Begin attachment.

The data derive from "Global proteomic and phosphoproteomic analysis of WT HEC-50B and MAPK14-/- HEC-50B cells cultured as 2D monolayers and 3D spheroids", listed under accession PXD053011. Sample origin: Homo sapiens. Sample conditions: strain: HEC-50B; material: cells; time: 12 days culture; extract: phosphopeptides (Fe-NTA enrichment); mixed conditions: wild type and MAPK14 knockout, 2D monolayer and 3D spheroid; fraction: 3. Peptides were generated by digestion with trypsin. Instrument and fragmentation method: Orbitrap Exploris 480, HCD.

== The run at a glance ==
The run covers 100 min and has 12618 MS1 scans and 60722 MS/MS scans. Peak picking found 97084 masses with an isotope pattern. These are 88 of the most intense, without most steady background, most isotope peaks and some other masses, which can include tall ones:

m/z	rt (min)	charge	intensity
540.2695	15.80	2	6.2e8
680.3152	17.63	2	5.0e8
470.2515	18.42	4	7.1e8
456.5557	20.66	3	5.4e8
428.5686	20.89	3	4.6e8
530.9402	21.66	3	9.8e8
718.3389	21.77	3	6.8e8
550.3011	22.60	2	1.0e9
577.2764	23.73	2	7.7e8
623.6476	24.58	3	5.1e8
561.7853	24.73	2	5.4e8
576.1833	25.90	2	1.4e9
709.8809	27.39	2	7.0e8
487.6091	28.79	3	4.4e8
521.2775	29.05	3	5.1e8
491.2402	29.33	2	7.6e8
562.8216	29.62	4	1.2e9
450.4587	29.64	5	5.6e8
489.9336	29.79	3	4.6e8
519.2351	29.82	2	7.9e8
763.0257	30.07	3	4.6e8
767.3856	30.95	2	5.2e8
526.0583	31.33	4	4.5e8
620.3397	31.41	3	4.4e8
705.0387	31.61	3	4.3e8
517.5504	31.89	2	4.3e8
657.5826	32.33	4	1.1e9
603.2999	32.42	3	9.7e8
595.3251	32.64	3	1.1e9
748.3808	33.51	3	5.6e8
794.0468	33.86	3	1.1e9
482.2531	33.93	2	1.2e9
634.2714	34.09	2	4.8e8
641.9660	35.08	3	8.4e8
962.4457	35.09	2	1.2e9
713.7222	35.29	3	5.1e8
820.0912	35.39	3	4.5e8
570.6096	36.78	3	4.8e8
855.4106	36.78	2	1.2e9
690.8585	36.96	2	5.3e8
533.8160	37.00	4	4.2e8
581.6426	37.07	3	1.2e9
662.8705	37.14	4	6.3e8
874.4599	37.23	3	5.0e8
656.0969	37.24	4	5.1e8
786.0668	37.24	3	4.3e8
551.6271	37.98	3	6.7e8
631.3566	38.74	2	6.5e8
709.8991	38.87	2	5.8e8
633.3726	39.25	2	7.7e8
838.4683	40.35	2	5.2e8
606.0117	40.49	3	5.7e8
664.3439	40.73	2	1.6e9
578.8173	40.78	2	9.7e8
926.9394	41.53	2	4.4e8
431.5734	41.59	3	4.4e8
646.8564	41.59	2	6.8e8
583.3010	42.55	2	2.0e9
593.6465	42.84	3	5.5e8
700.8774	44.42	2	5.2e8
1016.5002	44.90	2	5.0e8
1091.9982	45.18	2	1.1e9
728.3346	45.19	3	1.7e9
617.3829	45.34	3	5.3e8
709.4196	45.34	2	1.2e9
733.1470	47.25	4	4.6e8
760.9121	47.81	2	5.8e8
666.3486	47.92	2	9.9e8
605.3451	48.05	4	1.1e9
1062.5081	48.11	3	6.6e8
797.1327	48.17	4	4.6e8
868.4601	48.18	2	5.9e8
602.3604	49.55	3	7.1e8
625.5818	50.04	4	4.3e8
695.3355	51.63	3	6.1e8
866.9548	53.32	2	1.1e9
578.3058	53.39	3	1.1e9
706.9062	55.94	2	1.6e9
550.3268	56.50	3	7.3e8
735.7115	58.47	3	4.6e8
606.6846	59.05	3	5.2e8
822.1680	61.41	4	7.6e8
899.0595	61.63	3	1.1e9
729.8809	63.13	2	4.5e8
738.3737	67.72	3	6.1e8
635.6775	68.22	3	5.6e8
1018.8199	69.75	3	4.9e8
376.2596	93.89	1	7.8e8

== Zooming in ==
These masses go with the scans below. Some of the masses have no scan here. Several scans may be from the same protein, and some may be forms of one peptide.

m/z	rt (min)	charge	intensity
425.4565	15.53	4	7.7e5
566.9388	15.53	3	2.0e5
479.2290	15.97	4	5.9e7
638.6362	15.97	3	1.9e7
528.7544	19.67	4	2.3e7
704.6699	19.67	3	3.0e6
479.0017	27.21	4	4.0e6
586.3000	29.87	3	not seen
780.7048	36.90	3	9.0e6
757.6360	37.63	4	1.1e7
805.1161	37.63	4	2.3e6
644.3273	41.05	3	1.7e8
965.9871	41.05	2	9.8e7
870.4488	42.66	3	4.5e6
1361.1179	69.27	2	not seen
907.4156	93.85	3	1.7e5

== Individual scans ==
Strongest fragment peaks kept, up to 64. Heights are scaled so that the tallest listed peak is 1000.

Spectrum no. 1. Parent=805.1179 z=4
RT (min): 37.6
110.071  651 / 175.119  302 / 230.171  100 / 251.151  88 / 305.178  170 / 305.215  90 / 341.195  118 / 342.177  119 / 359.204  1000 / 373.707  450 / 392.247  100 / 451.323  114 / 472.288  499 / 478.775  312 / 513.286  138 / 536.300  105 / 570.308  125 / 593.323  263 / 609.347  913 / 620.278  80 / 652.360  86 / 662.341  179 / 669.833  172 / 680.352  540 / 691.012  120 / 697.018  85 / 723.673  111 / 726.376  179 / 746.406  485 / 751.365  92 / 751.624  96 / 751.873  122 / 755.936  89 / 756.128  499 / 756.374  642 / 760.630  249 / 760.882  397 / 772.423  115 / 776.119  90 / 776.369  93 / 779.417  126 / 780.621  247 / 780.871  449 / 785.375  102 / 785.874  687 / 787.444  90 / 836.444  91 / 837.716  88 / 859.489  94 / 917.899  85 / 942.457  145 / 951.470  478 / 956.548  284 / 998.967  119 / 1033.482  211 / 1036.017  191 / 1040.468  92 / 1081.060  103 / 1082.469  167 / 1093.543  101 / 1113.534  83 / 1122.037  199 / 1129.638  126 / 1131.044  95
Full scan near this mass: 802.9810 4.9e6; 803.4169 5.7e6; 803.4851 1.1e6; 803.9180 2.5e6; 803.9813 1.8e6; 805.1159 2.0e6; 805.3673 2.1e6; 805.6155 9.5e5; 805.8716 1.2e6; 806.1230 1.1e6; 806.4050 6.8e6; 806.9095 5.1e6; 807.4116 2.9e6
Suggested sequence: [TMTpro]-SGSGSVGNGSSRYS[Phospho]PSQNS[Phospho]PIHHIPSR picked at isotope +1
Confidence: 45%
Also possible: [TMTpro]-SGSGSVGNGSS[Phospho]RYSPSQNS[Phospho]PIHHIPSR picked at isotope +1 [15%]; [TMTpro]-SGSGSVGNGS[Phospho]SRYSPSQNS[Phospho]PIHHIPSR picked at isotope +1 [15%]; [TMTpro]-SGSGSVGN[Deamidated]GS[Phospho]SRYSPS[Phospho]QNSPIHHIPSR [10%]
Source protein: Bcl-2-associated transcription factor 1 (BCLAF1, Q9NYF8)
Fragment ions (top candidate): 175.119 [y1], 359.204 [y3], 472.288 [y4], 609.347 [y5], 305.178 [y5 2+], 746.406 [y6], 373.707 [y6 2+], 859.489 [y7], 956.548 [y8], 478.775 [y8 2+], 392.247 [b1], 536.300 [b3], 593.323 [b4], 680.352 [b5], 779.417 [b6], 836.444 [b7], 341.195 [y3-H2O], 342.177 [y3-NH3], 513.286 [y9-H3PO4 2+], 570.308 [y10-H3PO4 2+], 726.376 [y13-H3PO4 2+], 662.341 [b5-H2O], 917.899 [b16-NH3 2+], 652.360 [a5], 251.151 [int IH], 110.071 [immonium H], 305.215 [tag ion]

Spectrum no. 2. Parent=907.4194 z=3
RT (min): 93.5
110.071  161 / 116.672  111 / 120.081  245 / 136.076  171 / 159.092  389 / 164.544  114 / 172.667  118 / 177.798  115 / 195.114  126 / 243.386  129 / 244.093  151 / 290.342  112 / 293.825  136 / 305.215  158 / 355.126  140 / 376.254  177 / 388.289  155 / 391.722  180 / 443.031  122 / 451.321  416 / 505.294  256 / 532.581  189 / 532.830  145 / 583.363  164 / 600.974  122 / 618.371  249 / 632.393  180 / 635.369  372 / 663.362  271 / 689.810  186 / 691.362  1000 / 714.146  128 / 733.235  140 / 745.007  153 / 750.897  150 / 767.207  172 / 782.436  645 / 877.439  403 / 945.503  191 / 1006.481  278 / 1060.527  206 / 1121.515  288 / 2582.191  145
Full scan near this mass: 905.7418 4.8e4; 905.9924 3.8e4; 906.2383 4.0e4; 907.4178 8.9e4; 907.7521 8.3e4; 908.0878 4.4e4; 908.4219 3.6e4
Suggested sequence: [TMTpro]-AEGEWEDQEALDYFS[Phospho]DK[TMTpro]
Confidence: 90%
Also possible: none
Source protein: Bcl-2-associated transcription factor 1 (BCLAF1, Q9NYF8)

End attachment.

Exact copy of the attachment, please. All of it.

The data derive from "Global proteomic and phosphoproteomic analysis of WT HEC-50B and MAPK14-/- HEC-50B cells cultured as 2D monolayers and 3D spheroids", listed under accession PXD053011. Sample origin: Homo sapiens. Sample conditions: strain: HEC-50B; material: cells; time: 12 days culture; extract: phosphopeptides (Fe-NTA enrichment); mixed conditions: wild type and MAPK14 knockout, 2D monolayer and 3D spheroid; fraction: 3. Peptides were generated by digestion with trypsin. Instrument and fragmentation method: Orbitrap Exploris 480, HCD.

== The run at a glance ==
The run covers 100 min and has 12618 MS1 scans and 60722 MS/MS scans. Peak picking found 97084 masses with an isotope pattern. These are 88 of the most intense, without most steady background, most isotope peaks and some other masses, which can include tall ones:

m/z	rt (min)	charge	intensity
540.2695	15.80	2	6.2e8
680.3152	17.63	2	5.0e8
470.2515	18.42	4	7.1e8
456.5557	20.66	3	5.4e8
428.5686	20.89	3	4.6e8
530.9402	21.66	3	9.8e8
718.3389	21.77	3	6.8e8
550.3011	22.60	2	1.0e9
577.2764	23.73	2	7.7e8
623.6476	24.58	3	5.1e8
561.7853	24.73	2	5.4e8
576.1833	25.90	2	1.4e9
709.8809	27.39	2	7.0e8
487.6091	28.79	3	4.4e8
521.2775	29.05	3	5.1e8
491.2402	29.33	2	7.6e8
562.8216	29.62	4	1.2e9
450.4587	29.64	5	5.6e8
489.9336	29.79	3	4.6e8
519.2351	29.82	2	7.9e8
763.0257	30.07	3	4.6e8
767.3856	30.95	2	5.2e8
526.0583	31.33	4	4.5e8
620.3397	31.41	3	4.4e8
705.0387	31.61	3	4.3e8
517.5504	31.89	2	4.3e8
657.5826	32.33	4	1.1e9
603.2999	32.42	3	9.7e8
595.3251	32.64	3	1.1e9
748.3808	33.51	3	5.6e8
794.0468	33.86	3	1.1e9
482.2531	33.93	2	1.2e9
634.2714	34.09	2	4.8e8
641.9660	35.08	3	8.4e8
962.4457	35.09	2	1.2e9
713.7222	35.29	3	5.1e8
820.0912	35.39	3	4.5e8
570.6096	36.78	3	4.8e8
855.4106	36.78	2	1.2e9
690.8585	36.96	2	5.3e8
533.8160	37.00	4	4.2e8
581.6426	37.07	3	1.2e9
662.8705	37.14	4	6.3e8
874.4599	37.23	3	5.0e8
656.0969	37.24	4	5.1e8
786.0668	37.24	3	4.3e8
551.6271	37.98	3	6.7e8
631.3566	38.74	2	6.5e8
709.8991	38.87	2	5.8e8
633.3726	39.25	2	7.7e8
838.4683	40.35	2	5.2e8
606.0117	40.49	3	5.7e8
664.3439	40.73	2	1.6e9
578.8173	40.78	2	9.7e8
926.9394	41.53	2	4.4e8
431.5734	41.59	3	4.4e8
646.8564	41.59	2	6.8e8
583.3010	42.55	2	2.0e9
593.6465	42.84	3	5.5e8
700.8774	44.42	2	5.2e8
1016.5002	44.90	2	5.0e8
1091.9982	45.18	2	1.1e9
728.3346	45.19	3	1.7e9
617.3829	45.34	3	5.3e8
709.4196	45.34	2	1.2e9
733.1470	47.25	4	4.6e8
760.9121	47.81	2	5.8e8
666.3486	47.92	2	9.9e8
605.3451	48.05	4	1.1e9
1062.5081	48.11	3	6.6e8
797.1327	48.17	4	4.6e8
868.4601	48.18	2	5.9e8
602.3604	49.55	3	7.1e8
625.5818	50.04	4	4.3e8
695.3355	51.63	3	6.1e8
866.9548	53.32	2	1.1e9
578.3058	53.39	3	1.1e9
706.9062	55.94	2	1.6e9
550.3268	56.50	3	7.3e8
735.7115	58.47	3	4.6e8
606.6846	59.05	3	5.2e8
822.1680	61.41	4	7.6e8
899.0595	61.63	3	1.1e9
729.8809	63.13	2	4.5e8
738.3737	67.72	3	6.1e8
635.6775	68.22	3	5.6e8
1018.8199	69.75	3	4.9e8
376.2596	93.89	1	7.8e8

== Zooming in ==
These masses go with the scans below. Some of the masses have no scan here. Several scans may be from the same protein, and some may be forms of one peptide.

m/z	rt (min)	charge	intensity
425.4565	15.53	4	7.7e5
566.9388	15.53	3	2.0e5
479.2290	15.97	4	5.9e7
638.6362	15.97	3	1.9e7
528.7544	19.67	4	2.3e7
704.6699	19.67	3	3.0e6
479.0017	27.21	4	4.0e6
586.3000	29.87	3	not seen
780.7048	36.90	3	9.0e6
757.6360	37.63	4	1.1e7
805.1161	37.63	4	2.3e6
644.3273	41.05	3	1.7e8
965.9871	41.05	2	9.8e7
870.4488	42.66	3	4.5e6
1361.1179	69.27	2	not seen
907.4156	93.85	3	1.7e5

== Individual scans ==
Strongest fragment peaks kept, up to 64. Heights are scaled so that the tallest listed peak is 1000.

Spectrum no. 1. Parent=805.1179 z=4
RT (min): 37.6
110.071  651 / 175.119  302 / 230.171  100 / 251.151  88 / 305.178  170 / 305.215  90 / 341.195  118 / 342.177  119 / 359.204  1000 / 373.707  450 / 392.247  100 / 451.323  114 / 472.288  499 / 478.775  312 / 513.286  138 / 536.300  105 / 570.308  125 / 593.323  263 / 609.347  913 / 620.278  80 / 652.360  86 / 662.341  179 / 669.833  172 / 680.352  540 / 691.012  120 / 697.018  85 / 723.673  111 / 726.376  179 / 746.406  485 / 751.365  92 / 751.624  96 / 751.873  122 / 755.936  89 / 756.128  499 / 756.374  642 / 760.630  249 / 760.882  397 / 772.423  115 / 776.119  90 / 776.369  93 / 779.417  126 / 780.621  247 / 780.871  449 / 785.375  102 / 785.874  687 / 787.444  90 / 836.444  91 / 837.716  88 / 859.489  94 / 917.899  85 / 942.457  145 / 951.470  478 / 956.548  284 / 998.967  119 / 1033.482  211 / 1036.017  191 / 1040.468  92 / 1081.060  103 / 1082.469  167 / 1093.543  101 / 1113.534  83 / 1122.037  199 / 1129.638  126 / 1131.044  95
Full scan near this mass: 802.9810 4.9e6; 803.4169 5.7e6; 803.4851 1.1e6; 803.9180 2.5e6; 803.9813 1.8e6; 805.1159 2.0e6; 805.3673 2.1e6; 805.6155 9.5e5; 805.8716 1.2e6; 806.1230 1.1e6; 806.4050 6.8e6; 806.9095 5.1e6; 807.4116 2.9e6
Suggested sequence: [TMTpro]-SGSGSVGNGSSRYS[Phospho]PSQNS[Phospho]PIHHIPSR picked at isotope +1
Confidence: 45%
Also possible: [TMTpro]-SGSGSVGNGSS[Phospho]RYSPSQNS[Phospho]PIHHIPSR picked at isotope +1 [15%]; [TMTpro]-SGSGSVGNGS[Phospho]SRYSPSQNS[Phospho]PIHHIPSR picked at isotope +1 [15%]; [TMTpro]-SGSGSVGN[Deamidated]GS[Phospho]SRYSPS[Phospho]QNSPIHHIPSR [10%]
Source protein: Bcl-2-associated transcription factor 1 (BCLAF1, Q9NYF8)
Fragment ions (top candidate): 175.119 [y1], 359.204 [y3], 472.288 [y4], 609.347 [y5], 305.178 [y5 2+], 746.406 [y6], 373.707 [y6 2+], 859.489 [y7], 956.548 [y8], 478.775 [y8 2+], 392.247 [b1], 536.300 [b3], 593.323 [b4], 680.352 [b5], 779.417 [b6], 836.444 [b7], 341.195 [y3-H2O], 342.177 [y3-NH3], 513.286 [y9-H3PO4 2+], 570.308 [y10-H3PO4 2+], 726.376 [y13-H3PO4 2+], 662.341 [b5-H2O], 917.899 [b16-NH3 2+], 652.360 [a5], 251.151 [int IH], 110.071 [immonium H], 305.215 [tag ion]

Spectrum no. 2. Parent=907.4194 z=3
RT (min): 93.5
110.071  161 / 116.672  111 / 120.081  245 / 136.076  171 / 159.092  389 / 164.544  114 / 172.667  118 / 177.798  115 / 195.114  126 / 243.386  129 / 244.093  151 / 290.342  112 / 293.825  136 / 305.215  158 / 355.126  140 / 376.254  177 / 388.289  155 / 391.722  180 / 443.031  122 / 451.321  416 / 505.294  256 / 532.581  189 / 532.830  145 / 583.363  164 / 600.974  122 / 618.371  249 / 632.393  180 / 635.369  372 / 663.362  271 / 689.810  186 / 691.362  1000 / 714.146  128 / 733.235  140 / 745.007  153 / 750.897  150 / 767.207  172 / 782.436  645 / 877.439  403 / 945.503  191 / 1006.481  278 / 1060.527  206 / 1121.515  288 / 2582.191  145
Full scan near this mass: 905.7418 4.8e4; 905.9924 3.8e4; 906.2383 4.0e4; 907.4178 8.9e4; 907.7521 8.3e4; 908.0878 4.4e4; 908.4219 3.6e4
Suggested sequence: [TMTpro]-AEGEWEDQEALDYFS[Phospho]DK[TMTpro]
Confidence: 90%
Also possible: none
Source protein: Bcl-2-associated transcription factor 1 (BCLAF1, Q9NYF8)